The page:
People are saying: “Don’t just manage my investments or get me the right insurance policy. Pay attention to me and my life.”

In our study, we asked, “Do you want your advisor to be a financial planner, partner, friend, mentor, guide?”

More on this topic

The No. 1 response was guide. They want their advisor to have a sense of what’s ahead in their lives and to get them thinking, talking and planning so they can have secure and satisfying longevity. 

They want their advisors to be a kind of quarterback. 

What does that encompass?

Going beyond just the financial. But it doesn’t mean they want them to be a psychotherapist or life coach.

They want their advisors to let them know the sorts of discussions they ought to be having or what articles or books they should read or TED Talks they ought to watch to prepare them.

As a practical matter, how do clients capture for posterity those values and life lessons they want to pass along? 

Two questions that you suggest asking are: “What is the smartest decision you’ve ever made?” and “What is the biggest mistake you’ve ever made?”

There are so many devices you can use to record, such as an iPad or using video.

I think there will be a growing craving to do this. As boomers get a little closer to their own end of life, it will become more commonplace — whether it’s writing a memoir or being interviewed by children or grandchildren — to record their legacy and what they hold to be really important.

In what other areas can financial advisors expand their role?

Much of the industry has been built around helping people plan for retirement savings, investments, some insurance, managing debt and so forth.

However, we now have over 70 million people who are retired — and, to a large extent, the financial industry hasn’t been organized around what they’re grappling with.

It’s a different thing preparing to retire and then dealing with the costs.  

What has become clear to me is that the average person — principally the middle half of the population — doesn’t understand finances.

Please elaborate.

They’re accustomed to getting a paycheck each month. But then you send them off into retirement-land where they’re no longer getting a paycheck.

How do they manage their finances to make sure they’ll have resources to last them till their [final] days? 

The average couple [in retirement] requires $450,000 till the end of life.

Where do financial advisors enter the picture?

We’re living in an era where decreasing numbers of people have guaranteed pensions. So it’s on each of us to put together the financial wherewithal to live comfortably in our later years.

Therefore, people are really looking for a trusted advisor.

I can think of no other time in my life when the forces that are in play, such as living longer, are leaning in the direction of the financial advisory community to really step up and not just be about stocks and bonds and how you’re doing compared to the Dow and Nasdaq — but to really listen to people and their needs.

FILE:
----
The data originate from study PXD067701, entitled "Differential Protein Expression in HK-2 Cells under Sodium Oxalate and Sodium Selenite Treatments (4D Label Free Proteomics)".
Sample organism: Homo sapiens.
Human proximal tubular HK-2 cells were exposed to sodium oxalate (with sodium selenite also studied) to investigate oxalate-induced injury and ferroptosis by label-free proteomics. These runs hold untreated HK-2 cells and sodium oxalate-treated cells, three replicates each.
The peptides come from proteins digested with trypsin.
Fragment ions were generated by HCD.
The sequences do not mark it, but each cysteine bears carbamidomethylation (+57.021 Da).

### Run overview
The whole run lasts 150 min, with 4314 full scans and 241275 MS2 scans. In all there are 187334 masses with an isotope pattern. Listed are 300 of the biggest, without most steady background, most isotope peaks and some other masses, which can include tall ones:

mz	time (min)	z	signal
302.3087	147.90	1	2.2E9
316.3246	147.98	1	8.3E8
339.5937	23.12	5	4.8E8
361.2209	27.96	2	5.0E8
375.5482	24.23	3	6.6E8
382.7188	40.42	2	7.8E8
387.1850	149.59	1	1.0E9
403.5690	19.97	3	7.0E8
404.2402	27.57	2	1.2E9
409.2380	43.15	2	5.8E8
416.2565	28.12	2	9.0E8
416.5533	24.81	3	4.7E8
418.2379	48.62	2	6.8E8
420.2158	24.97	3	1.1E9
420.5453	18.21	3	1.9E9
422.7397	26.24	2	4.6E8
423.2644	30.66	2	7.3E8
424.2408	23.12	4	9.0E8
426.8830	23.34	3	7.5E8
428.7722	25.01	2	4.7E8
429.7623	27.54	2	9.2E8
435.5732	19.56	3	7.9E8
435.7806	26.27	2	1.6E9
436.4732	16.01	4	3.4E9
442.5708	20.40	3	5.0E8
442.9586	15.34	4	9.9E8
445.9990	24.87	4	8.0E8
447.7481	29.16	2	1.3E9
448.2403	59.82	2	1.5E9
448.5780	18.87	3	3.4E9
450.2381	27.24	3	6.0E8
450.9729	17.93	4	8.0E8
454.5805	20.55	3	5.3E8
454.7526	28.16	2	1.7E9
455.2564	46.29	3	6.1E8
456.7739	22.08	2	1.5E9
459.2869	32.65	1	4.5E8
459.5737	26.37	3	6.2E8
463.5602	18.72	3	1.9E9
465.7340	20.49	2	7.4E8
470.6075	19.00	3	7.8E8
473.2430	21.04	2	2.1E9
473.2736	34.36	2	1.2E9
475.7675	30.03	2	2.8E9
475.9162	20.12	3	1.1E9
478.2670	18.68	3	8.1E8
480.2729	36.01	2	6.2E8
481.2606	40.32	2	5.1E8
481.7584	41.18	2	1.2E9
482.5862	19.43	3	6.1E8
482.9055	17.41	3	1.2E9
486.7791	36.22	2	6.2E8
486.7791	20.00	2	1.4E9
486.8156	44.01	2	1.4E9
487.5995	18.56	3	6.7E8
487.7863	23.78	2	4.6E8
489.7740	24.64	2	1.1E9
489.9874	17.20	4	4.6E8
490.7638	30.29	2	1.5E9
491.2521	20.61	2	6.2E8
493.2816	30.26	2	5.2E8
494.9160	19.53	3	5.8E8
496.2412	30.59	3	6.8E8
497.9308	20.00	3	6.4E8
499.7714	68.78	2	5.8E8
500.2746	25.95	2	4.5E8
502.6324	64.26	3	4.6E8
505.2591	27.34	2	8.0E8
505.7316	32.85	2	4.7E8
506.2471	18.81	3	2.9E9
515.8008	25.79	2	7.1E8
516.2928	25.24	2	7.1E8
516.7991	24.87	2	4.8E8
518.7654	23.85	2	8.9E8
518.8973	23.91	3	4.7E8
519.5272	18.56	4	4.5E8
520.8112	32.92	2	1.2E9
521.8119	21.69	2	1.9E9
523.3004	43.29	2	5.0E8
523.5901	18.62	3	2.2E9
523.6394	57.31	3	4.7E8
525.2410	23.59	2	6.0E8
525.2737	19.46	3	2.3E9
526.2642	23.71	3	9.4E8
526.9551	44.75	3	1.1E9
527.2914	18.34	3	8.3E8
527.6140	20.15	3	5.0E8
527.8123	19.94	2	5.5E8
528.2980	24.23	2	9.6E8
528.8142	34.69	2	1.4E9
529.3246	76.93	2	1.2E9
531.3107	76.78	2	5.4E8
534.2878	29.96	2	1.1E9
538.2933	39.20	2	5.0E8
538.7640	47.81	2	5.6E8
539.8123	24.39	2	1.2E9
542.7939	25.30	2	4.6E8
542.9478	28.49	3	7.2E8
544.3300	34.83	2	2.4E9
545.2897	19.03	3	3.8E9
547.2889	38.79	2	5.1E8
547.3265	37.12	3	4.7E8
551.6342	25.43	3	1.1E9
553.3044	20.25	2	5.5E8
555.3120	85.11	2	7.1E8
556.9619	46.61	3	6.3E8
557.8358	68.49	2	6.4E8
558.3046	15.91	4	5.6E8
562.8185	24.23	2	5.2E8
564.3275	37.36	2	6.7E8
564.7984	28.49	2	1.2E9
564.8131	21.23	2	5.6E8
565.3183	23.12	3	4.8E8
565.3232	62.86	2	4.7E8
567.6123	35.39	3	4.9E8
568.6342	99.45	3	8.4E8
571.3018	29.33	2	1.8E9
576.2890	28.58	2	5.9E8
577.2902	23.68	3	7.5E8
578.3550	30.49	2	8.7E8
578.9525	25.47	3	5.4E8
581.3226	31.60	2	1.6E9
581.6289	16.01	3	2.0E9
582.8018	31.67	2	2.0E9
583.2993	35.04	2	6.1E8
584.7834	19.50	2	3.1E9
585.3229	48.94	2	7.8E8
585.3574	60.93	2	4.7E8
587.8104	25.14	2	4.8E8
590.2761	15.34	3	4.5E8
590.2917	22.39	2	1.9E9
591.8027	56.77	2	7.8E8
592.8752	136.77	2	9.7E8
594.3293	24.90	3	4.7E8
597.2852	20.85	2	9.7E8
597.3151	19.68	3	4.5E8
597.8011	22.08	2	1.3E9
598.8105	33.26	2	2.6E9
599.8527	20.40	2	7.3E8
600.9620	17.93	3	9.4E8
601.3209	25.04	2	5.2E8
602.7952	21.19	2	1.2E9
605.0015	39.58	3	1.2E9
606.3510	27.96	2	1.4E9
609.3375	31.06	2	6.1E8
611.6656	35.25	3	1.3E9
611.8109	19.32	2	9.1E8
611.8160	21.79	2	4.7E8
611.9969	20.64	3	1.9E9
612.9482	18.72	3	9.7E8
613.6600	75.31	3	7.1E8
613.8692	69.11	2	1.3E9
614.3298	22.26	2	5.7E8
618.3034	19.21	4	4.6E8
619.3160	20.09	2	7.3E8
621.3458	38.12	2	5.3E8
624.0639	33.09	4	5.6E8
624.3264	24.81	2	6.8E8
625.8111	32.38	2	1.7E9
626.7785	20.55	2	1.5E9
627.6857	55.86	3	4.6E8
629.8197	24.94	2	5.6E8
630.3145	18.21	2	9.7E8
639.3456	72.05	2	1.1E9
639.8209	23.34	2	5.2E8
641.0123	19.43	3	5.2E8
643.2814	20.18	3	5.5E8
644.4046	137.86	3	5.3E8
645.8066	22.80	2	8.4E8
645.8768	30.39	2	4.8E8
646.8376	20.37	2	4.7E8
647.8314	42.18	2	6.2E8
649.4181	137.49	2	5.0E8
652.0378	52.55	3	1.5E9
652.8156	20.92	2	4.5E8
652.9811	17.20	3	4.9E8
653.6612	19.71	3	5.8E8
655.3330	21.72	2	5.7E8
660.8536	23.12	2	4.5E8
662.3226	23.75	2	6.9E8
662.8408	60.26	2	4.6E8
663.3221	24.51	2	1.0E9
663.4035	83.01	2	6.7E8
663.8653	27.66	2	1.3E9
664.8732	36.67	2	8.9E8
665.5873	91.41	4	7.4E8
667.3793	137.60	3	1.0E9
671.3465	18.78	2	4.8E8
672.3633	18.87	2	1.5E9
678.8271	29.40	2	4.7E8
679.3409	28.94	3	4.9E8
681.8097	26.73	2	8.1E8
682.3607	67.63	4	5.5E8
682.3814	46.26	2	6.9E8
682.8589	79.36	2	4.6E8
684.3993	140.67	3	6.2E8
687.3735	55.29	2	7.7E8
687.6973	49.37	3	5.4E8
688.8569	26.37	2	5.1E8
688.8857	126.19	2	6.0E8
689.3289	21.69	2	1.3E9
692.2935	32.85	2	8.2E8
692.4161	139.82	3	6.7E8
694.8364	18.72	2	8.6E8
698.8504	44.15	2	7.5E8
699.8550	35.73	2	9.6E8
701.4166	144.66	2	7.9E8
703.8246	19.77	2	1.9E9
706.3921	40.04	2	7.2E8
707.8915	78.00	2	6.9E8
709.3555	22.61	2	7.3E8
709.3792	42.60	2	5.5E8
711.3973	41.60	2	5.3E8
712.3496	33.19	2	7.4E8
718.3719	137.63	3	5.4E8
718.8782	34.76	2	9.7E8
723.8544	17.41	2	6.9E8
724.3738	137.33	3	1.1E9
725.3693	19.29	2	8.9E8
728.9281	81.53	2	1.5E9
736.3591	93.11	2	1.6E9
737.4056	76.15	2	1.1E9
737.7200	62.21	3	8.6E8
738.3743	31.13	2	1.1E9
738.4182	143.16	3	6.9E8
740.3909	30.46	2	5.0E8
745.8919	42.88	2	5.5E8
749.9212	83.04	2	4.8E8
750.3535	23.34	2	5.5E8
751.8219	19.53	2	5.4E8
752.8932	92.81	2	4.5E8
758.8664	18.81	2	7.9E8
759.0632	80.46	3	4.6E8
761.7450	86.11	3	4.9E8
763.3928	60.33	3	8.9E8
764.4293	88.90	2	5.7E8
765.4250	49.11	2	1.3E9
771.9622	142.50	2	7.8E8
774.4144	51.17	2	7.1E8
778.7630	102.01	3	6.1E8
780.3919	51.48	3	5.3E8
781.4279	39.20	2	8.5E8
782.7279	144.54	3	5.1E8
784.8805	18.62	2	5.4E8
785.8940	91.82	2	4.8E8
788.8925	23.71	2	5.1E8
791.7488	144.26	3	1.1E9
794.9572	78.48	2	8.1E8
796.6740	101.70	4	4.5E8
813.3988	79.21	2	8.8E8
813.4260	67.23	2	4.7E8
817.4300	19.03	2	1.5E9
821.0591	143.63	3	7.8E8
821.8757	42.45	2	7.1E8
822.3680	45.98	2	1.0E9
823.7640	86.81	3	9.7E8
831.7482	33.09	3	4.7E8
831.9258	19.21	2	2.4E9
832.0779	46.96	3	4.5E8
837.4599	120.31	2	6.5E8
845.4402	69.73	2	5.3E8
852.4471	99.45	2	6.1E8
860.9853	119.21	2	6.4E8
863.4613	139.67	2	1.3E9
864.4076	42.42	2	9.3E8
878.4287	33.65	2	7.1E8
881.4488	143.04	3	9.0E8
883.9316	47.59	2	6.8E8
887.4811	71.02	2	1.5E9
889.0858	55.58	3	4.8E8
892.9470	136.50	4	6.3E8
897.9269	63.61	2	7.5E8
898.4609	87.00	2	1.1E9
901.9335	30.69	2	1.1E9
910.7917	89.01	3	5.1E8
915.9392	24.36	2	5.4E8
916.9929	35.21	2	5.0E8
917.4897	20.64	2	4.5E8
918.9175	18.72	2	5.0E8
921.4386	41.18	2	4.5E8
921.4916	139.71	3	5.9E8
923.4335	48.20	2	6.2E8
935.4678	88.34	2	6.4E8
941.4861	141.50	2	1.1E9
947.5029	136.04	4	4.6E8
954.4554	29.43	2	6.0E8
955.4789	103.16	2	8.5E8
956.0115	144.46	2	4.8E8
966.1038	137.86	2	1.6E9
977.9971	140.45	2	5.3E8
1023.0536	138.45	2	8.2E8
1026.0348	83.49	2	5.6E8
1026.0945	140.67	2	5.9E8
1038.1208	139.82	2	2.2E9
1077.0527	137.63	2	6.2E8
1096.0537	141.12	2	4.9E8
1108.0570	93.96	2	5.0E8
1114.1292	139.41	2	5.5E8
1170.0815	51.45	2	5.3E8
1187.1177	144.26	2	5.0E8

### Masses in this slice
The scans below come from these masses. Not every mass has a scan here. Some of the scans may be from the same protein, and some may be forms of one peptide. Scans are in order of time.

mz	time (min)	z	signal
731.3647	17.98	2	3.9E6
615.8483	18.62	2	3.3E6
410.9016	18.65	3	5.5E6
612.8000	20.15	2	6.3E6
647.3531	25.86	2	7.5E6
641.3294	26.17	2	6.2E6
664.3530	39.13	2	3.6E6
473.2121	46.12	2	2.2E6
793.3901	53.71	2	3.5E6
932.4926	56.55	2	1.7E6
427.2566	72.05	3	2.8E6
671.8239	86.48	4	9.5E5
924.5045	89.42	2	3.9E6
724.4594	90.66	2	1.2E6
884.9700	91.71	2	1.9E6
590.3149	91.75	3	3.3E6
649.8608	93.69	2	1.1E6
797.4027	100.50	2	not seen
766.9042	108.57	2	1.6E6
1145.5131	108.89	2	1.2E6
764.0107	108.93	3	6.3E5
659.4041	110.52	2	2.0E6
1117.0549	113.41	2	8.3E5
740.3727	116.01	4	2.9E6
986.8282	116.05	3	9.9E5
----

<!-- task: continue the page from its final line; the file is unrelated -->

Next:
It’s not just about getting a good portfolio and having good returns.

How should advisors prepare?

It’s up to the financial advisory community to be more tuned in, more holistic, and read the books and articles and get the training in order [for example] to learn about health care [costs].

Our study found that for people over 50, their greatest financial worry was health and long-term care costs, more than the economy, inflation and market volatility. 

If a financial advisor never brings up a discussion about health care costs, they’re out of touch with what clients are frightened of. It’s irresponsible for those who claim to be financial advisors — not brokers or insurance agents — to [fail to] engage in discussions with clients and their family members about things like long-term care, survivorship and leaving a legacy.

No one should claim to be a financial advisor to help people into retirement without thinking through these potential hurdles, like who’ll care for a widow when her husband passes away.

Obviously, these issues are critical to initiate discussions about, right?

This is about the things that people worry about and how, as an excellent advisor, you can show them what their future might be and, hopefully, encourage them to do the right thing so they can have a wonderful “third age,” as I call it. 

Is the area of retirement income going through a time of change?

I’m watching the world of investments trying to stake its claim in the retirement zone, but the world of annuities and insurance is moving swiftly as well.

What you’re seeing is the evolution of guaranteed income and lifetime income products. They’re getting more reasonably priced and simpler to understand — and [companies] are stepping up their marketing.

So do you foresee greater interest in people buying annuities? 

In the future, there’ll be a place in many people’s portfolios for some type of guaranteed or lifetime income products so that those in the middle half of the population can know they’ll have a paycheck for life.

There’s so much fear and worry. We’re going to need solutions that are worry-free. You’ll see an evolution in the market in that direction. 

You’ll see a piece of a lot of people’s portfolios taken up with new evolved annuities.